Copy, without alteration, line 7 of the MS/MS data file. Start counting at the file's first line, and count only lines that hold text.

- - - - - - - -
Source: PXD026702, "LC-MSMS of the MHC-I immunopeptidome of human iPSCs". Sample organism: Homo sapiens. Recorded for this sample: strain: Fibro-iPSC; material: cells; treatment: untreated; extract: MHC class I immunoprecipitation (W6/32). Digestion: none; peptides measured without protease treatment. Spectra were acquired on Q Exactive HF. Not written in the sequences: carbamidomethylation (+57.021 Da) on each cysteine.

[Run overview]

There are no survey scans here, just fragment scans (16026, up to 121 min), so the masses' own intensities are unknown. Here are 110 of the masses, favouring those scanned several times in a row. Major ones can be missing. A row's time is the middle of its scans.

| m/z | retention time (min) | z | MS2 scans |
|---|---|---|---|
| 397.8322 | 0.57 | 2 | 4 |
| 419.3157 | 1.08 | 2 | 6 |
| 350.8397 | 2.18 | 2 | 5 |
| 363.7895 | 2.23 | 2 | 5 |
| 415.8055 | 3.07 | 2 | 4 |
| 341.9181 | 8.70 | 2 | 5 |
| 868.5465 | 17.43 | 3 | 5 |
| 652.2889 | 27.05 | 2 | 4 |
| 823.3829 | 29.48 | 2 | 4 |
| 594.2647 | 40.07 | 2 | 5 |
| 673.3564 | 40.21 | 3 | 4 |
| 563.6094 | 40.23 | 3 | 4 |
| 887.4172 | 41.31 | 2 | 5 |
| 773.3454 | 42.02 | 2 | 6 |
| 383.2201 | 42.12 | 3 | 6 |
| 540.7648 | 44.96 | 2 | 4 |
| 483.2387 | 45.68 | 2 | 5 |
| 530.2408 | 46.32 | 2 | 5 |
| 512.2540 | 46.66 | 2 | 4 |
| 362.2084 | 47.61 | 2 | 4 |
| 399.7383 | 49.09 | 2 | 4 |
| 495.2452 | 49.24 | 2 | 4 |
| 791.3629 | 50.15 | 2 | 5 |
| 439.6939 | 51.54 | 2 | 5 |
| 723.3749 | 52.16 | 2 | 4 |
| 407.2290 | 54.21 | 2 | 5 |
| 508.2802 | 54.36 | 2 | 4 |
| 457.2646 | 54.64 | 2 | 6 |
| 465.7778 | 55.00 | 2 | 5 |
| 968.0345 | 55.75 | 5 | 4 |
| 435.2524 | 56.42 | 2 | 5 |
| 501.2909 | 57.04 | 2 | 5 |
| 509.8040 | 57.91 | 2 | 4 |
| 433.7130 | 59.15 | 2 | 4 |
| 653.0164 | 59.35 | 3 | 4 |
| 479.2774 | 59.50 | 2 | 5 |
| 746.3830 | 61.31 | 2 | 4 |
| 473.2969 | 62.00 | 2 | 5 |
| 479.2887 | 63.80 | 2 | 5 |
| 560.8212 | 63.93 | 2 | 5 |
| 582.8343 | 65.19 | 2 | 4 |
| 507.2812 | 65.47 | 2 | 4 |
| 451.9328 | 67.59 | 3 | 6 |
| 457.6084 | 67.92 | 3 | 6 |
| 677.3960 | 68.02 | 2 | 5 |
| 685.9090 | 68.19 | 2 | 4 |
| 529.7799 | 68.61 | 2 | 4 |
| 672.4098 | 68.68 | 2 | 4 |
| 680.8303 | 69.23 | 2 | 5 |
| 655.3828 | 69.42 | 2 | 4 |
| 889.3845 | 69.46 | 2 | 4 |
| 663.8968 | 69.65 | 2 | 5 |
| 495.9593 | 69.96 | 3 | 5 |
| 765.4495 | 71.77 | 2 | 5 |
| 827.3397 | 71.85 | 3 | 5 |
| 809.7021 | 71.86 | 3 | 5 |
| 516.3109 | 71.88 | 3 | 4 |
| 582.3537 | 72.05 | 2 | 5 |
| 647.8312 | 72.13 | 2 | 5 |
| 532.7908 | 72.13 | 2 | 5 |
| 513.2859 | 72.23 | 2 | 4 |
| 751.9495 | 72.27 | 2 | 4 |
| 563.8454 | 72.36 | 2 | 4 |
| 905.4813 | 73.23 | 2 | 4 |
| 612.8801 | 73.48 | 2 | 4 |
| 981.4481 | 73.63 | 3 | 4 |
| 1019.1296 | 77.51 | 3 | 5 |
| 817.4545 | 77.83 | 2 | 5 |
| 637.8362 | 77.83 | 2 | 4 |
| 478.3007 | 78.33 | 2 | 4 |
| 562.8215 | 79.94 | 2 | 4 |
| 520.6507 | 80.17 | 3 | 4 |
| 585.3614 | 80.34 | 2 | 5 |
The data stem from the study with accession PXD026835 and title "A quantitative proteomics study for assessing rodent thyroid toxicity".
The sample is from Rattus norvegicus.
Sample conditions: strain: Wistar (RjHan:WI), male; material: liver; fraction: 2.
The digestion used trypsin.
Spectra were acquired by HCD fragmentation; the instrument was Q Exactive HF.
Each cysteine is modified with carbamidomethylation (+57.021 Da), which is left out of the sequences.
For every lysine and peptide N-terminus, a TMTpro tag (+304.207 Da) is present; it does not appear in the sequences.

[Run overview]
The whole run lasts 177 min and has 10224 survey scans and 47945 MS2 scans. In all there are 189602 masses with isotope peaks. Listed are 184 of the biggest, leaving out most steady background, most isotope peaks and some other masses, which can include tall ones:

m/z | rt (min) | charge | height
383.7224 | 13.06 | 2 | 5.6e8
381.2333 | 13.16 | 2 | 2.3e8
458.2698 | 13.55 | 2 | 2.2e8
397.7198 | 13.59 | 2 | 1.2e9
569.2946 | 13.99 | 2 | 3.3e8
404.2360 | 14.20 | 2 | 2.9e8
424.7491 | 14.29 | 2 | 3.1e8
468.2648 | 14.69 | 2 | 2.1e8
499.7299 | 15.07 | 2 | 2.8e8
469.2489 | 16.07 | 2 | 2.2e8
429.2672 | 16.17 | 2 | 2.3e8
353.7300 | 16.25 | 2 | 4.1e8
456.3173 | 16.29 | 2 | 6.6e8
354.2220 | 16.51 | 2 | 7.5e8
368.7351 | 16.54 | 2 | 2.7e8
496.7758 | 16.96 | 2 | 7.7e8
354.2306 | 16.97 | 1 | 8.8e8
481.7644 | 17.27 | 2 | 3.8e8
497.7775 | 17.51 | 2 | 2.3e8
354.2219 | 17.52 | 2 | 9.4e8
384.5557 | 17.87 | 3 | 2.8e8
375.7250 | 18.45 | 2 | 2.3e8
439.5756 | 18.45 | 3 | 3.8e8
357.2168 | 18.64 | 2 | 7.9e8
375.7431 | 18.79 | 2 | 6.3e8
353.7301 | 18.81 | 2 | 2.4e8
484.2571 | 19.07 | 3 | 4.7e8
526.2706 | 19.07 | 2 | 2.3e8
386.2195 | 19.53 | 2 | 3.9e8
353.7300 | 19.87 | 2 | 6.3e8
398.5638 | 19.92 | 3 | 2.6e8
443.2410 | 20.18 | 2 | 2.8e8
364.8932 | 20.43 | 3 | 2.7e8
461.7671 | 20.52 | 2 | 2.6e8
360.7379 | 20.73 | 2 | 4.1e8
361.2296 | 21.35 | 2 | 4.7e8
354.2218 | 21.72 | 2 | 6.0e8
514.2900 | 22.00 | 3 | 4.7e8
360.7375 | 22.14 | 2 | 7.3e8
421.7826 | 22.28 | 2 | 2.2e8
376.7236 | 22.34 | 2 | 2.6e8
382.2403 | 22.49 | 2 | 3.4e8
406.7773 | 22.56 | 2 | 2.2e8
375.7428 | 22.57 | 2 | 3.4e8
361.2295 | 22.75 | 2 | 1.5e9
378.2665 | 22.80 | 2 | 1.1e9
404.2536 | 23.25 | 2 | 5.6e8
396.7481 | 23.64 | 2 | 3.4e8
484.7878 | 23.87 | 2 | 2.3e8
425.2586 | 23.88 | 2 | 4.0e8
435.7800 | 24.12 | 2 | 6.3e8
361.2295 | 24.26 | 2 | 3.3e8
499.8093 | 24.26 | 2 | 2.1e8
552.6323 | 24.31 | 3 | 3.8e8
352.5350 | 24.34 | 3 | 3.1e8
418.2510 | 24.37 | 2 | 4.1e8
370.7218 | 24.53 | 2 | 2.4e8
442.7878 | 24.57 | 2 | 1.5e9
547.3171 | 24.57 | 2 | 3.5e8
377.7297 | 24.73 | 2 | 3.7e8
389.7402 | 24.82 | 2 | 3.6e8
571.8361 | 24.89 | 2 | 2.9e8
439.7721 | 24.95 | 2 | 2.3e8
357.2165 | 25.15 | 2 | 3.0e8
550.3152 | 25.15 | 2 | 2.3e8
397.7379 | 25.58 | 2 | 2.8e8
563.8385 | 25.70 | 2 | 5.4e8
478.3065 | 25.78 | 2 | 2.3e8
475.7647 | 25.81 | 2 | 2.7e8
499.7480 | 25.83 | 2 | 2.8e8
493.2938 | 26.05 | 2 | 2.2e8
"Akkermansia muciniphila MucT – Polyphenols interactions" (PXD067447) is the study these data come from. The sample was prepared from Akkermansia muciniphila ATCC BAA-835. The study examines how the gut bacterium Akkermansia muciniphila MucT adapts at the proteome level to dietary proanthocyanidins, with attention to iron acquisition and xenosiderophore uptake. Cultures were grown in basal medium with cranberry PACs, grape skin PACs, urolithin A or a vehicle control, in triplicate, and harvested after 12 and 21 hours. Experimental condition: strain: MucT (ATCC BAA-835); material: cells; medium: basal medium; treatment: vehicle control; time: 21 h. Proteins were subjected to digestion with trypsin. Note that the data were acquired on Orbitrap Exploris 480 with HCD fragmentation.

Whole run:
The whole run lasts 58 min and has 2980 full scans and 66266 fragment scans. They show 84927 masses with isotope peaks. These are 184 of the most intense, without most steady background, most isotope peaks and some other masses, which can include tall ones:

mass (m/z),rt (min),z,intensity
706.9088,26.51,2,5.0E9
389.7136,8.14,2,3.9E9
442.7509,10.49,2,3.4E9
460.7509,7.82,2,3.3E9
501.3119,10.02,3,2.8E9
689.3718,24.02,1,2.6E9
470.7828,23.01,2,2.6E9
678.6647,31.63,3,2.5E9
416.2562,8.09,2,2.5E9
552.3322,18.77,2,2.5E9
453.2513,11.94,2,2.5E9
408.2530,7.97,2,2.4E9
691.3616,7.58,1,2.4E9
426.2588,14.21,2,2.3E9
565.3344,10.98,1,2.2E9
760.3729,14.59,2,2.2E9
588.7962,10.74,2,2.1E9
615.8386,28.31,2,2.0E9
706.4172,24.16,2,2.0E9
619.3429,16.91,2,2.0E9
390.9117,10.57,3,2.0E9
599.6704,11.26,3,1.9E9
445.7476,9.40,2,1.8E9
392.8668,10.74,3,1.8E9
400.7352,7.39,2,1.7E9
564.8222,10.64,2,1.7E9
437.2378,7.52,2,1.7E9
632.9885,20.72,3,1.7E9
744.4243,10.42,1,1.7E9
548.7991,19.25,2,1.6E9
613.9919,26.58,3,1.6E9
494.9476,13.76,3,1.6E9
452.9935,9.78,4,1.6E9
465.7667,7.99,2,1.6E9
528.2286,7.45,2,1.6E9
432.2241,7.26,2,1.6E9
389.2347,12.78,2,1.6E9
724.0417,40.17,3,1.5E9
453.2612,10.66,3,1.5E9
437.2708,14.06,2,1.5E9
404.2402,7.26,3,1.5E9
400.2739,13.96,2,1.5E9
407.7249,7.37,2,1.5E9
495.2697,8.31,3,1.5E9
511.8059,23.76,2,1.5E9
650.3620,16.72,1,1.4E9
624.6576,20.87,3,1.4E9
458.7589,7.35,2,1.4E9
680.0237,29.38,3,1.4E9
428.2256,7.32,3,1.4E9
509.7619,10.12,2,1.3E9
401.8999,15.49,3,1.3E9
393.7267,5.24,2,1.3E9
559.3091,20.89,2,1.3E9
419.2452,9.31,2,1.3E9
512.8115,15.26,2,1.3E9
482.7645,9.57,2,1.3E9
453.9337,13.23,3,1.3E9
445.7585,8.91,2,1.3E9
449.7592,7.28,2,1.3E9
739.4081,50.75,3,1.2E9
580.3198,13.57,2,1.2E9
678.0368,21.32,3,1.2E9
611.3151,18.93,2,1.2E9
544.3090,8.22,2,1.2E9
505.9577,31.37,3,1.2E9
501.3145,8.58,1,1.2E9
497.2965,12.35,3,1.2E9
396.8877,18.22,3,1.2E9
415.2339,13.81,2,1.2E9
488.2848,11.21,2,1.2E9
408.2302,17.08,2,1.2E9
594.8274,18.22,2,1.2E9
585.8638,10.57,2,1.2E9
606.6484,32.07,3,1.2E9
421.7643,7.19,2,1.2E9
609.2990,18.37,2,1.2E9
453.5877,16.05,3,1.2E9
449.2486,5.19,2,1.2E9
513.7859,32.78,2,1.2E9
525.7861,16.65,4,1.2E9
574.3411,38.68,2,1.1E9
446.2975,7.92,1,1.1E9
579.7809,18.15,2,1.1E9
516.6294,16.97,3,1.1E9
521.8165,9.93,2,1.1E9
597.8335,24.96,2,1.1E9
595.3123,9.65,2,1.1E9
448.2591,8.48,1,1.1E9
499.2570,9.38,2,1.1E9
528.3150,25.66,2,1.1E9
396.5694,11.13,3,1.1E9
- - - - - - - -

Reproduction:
| 419.3157 | 1.08 | 2 | 6 |